My tax law professor told me not to, but I do the family taxes. In theory, it shouldn't be too bad: one job, two kids, a dwindling stock portfolio. Nothing some decent tax software and a bottle of wine can't handle. It's nothing more than record keeping and data entry, no offense to the CPAs out there. Except for one thing: I'm a woman, married (in some states) to another woman and no one, including the Internal Revenue Service (IRS), knows what that means.

...Last year I was a Stay at Home Mom. This is one scenario where that whole "gay couples pay more in taxes" thing really stings. See, my wife files as single, Head of Household, and claims me as one of her "dependents." And I do depend on her, for so many things, like love and support and making inappropriate jokes in front of my parents. I depend on her the way, say, a spouse would. But in the eyes of the federal government, I'm not a spouse. And that changes everything.

So a stay at home mom who doesn't bring in a paycheck, offsets the loss of the credit simply by existing as a spouse, raising the cutoff amount. I can't do that, because as far as the government is concerned, I'm an unemployed single person, who, on paper, appears to do nothing more than loaf around and mooch off the single, mother of twins with whom I live. And my wife, who supports a family of four, doesn't get the child tax credit because she's "single" and makes more than $60,000. If we could file as married, we would get the full credit and mama'd get a new pair of Louboutins.

For now, how about a tiny change on the tax form — just get rid of married and put in jointly. Then two people who are financially dependent on each other — who comingle funds and live together — can get all the same breaks as those married folk do. Got it IRS?

By Maia Spotts

Yet one more reason...marriage equality. It has nothing to do with religion, it's a financial issue in this case. How many "relationships" are there out there in which a woman has married a man for his money, or vice versa, without love or children as a part of the equation? So here you have two committed people raising two boys on a single-income household...time to get some bucks from the gov.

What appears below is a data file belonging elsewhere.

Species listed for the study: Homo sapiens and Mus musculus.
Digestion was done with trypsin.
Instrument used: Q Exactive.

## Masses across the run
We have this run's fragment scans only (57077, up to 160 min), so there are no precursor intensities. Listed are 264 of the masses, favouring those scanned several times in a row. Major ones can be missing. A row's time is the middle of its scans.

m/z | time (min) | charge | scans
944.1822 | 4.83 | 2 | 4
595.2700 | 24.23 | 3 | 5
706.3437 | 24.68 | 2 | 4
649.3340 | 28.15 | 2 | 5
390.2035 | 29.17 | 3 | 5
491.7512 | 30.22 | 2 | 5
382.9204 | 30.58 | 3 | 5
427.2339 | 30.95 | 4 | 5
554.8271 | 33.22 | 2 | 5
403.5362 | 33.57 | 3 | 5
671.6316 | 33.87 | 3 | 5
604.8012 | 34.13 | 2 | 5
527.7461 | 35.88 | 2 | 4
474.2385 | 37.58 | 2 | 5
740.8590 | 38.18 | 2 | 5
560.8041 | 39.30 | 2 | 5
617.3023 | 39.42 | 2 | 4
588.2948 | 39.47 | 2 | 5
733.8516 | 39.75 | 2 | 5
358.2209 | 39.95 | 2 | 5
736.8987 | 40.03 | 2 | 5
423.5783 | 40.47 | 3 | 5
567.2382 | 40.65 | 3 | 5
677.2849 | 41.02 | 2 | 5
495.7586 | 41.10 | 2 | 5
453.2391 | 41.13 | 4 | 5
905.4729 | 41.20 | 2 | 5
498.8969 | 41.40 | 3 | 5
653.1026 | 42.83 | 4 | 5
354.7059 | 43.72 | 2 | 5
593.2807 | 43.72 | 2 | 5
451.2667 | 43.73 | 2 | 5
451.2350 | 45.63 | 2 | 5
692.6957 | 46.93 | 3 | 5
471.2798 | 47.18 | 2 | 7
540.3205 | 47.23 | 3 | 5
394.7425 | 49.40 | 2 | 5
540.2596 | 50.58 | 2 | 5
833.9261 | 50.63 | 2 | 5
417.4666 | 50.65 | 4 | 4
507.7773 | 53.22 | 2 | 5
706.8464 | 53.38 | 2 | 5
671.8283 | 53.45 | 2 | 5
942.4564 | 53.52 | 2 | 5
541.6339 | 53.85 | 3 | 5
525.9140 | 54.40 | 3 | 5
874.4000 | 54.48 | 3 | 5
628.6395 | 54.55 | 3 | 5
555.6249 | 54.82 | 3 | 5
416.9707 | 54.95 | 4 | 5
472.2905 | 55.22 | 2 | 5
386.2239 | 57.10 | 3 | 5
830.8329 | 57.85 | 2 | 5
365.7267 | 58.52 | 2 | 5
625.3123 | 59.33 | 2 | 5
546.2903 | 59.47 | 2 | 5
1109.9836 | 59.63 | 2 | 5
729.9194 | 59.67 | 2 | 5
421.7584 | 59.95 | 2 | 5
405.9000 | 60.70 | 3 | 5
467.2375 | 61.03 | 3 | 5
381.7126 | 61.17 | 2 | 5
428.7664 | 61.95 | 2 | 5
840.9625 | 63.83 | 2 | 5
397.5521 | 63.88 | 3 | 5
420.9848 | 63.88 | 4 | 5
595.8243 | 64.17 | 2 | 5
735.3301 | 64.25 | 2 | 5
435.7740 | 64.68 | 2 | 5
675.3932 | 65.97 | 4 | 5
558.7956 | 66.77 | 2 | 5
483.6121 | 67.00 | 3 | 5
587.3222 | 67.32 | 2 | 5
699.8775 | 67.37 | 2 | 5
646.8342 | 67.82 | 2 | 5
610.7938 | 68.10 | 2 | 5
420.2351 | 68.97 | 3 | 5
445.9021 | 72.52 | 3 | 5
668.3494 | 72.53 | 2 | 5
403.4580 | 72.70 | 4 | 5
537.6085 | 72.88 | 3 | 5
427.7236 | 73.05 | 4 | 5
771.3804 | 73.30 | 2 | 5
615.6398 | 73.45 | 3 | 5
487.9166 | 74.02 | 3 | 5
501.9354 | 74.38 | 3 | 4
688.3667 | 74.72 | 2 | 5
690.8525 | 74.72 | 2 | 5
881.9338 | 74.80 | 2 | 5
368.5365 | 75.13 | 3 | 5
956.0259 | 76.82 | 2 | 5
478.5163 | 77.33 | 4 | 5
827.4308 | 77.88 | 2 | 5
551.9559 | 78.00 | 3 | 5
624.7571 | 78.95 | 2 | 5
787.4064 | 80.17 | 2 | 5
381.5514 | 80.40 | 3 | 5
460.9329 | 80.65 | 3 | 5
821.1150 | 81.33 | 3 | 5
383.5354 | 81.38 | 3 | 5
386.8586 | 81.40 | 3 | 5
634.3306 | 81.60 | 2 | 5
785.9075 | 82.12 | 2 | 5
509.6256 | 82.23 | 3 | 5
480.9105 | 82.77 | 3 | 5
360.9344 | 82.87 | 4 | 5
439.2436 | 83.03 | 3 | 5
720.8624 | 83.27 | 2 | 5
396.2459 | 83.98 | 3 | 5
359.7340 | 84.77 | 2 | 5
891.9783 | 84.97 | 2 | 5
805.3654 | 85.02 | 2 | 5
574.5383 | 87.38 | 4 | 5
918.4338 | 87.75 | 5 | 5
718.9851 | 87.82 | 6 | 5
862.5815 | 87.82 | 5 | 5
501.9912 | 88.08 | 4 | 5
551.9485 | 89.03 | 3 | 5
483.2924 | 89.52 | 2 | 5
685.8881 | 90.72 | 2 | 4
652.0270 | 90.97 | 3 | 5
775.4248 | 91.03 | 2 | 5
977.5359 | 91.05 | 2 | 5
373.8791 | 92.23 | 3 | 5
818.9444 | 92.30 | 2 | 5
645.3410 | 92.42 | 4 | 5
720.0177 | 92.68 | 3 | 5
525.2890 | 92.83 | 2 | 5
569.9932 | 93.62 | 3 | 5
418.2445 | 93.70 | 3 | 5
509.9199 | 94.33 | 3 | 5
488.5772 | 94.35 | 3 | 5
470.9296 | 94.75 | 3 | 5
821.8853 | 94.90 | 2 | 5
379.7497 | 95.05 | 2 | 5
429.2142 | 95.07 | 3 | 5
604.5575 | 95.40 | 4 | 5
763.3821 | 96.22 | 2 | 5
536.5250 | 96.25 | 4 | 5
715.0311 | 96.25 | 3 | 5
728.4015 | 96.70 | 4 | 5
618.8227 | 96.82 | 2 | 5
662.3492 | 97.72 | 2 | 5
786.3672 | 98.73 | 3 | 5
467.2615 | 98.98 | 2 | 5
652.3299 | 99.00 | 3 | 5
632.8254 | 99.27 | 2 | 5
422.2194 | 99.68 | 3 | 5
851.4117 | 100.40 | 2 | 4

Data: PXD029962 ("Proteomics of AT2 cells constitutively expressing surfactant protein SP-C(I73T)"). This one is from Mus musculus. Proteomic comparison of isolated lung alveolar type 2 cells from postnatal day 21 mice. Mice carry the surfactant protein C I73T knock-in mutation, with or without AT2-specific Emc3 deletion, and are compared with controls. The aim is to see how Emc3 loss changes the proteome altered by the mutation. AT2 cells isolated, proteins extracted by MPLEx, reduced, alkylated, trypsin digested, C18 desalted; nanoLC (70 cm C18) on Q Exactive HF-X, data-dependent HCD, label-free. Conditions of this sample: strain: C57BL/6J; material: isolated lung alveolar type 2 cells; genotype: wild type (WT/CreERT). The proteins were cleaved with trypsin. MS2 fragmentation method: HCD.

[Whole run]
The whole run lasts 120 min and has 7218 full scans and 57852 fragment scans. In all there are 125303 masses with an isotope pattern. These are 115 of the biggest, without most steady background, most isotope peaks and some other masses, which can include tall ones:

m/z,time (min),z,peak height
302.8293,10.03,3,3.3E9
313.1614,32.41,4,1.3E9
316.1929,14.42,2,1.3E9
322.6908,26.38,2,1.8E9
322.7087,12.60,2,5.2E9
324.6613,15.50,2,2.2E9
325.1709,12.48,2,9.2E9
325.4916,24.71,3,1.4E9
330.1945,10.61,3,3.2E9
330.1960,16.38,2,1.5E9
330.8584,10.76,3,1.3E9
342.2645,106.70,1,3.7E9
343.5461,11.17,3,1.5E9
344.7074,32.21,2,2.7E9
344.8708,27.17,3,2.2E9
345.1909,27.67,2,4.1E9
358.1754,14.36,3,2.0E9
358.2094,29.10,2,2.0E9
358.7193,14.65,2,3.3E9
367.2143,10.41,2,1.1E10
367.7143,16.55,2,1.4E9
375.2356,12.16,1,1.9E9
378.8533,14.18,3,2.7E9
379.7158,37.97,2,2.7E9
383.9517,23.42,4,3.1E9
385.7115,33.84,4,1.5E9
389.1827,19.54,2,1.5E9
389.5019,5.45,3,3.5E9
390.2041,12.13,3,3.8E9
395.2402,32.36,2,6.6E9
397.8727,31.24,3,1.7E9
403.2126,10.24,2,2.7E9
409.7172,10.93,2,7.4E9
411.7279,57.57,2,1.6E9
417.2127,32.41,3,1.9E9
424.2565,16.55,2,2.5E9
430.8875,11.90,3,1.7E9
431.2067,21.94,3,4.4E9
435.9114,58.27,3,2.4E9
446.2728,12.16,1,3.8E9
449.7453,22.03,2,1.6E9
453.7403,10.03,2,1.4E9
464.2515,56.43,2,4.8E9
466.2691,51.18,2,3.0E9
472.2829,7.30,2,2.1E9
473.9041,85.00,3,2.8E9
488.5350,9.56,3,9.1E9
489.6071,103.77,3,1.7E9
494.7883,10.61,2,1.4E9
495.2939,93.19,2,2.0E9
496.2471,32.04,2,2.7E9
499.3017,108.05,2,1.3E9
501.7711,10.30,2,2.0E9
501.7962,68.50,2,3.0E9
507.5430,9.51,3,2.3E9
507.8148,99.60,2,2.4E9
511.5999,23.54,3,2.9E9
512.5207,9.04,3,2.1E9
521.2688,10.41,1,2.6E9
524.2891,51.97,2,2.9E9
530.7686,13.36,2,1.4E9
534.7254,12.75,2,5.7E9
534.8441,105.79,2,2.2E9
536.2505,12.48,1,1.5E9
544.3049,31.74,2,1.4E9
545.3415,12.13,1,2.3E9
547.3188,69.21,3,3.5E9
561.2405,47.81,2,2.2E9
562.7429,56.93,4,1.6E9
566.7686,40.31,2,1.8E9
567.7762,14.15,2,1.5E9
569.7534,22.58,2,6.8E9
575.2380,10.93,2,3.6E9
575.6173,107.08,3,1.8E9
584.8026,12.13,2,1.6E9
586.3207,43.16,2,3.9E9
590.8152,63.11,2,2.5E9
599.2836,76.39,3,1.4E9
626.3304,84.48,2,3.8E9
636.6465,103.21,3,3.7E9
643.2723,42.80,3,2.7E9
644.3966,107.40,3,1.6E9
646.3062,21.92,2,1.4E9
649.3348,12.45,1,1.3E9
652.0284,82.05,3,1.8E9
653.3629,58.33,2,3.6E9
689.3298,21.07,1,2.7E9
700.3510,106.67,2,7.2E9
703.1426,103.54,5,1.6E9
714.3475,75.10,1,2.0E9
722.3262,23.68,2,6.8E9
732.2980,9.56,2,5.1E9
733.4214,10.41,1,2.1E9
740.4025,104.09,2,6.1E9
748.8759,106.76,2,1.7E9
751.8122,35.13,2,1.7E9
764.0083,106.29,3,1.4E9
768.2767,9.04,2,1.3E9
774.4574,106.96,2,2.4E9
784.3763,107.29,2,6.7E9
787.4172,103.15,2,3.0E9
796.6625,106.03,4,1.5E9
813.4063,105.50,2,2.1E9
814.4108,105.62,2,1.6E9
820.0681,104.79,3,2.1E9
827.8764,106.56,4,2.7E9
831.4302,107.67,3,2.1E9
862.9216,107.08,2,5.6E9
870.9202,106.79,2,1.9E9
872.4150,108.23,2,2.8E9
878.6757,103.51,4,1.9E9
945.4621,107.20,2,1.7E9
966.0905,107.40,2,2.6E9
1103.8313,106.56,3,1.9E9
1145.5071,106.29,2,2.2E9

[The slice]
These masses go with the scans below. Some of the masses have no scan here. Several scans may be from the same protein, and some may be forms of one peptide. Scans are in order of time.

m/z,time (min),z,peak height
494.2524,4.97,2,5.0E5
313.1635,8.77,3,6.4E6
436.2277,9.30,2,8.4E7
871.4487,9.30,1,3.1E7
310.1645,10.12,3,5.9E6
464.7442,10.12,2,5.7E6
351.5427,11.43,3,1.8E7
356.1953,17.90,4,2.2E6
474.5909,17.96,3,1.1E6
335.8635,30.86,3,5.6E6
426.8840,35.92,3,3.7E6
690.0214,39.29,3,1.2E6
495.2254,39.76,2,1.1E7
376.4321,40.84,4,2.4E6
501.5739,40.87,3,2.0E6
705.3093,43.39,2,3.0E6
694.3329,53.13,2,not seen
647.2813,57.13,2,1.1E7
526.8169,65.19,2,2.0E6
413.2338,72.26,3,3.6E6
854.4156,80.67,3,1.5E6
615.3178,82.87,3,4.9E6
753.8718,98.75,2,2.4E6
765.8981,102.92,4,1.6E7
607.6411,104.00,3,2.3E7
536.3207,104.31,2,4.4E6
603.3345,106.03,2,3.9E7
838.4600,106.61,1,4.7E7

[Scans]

Wednesday, April 14, 2010

A Thousand Moms

Keelie sent me a link to an organization she thought I may want to look into. Wow, am I glad I did. I have been in contact with the founder, Fred Elia and his partner David and they have shared unbelievable stories with me that show the dire need for attention on this issue. So many times, we hear gay rights and immediately think marriage; there is sooo much more.

Too often, Lesbian, Gay, Bisexual, Transgender and Questioning (LGBT/Q) youth in foster/adoptive care experience rejection, from their families, from their peers, from society. The results are among the highest rates of social problems, most alarmingly, teen suicide. A Thousand Moms, a non-profit organization, works to build community support so that these youth may live in stable homes and live healthy, productive lives.

In Central New York, there was a five year-old boy who lost his birth parents. At age 10, he was adopted with his sister who was three years older. Overall, he had a great relationship with his adoptive family. Approaching 16, he was going through puberty and questioning his sexuality. This boy is gay and his parents and sister do not accept him. He ran away - was placed in a psychiatric unit - was placed in diagnostic therapy to "get over being gay." That, of course, did not work. The family said they were willing to allow him to come home if he never discussed being gay in their home and if they controlled all aspects of his life, so he would not engage in gay acts. Deservingly so, this child wanted to be readopted by a family who loved and accepted him just as he his. You can read the entire case letter HERE.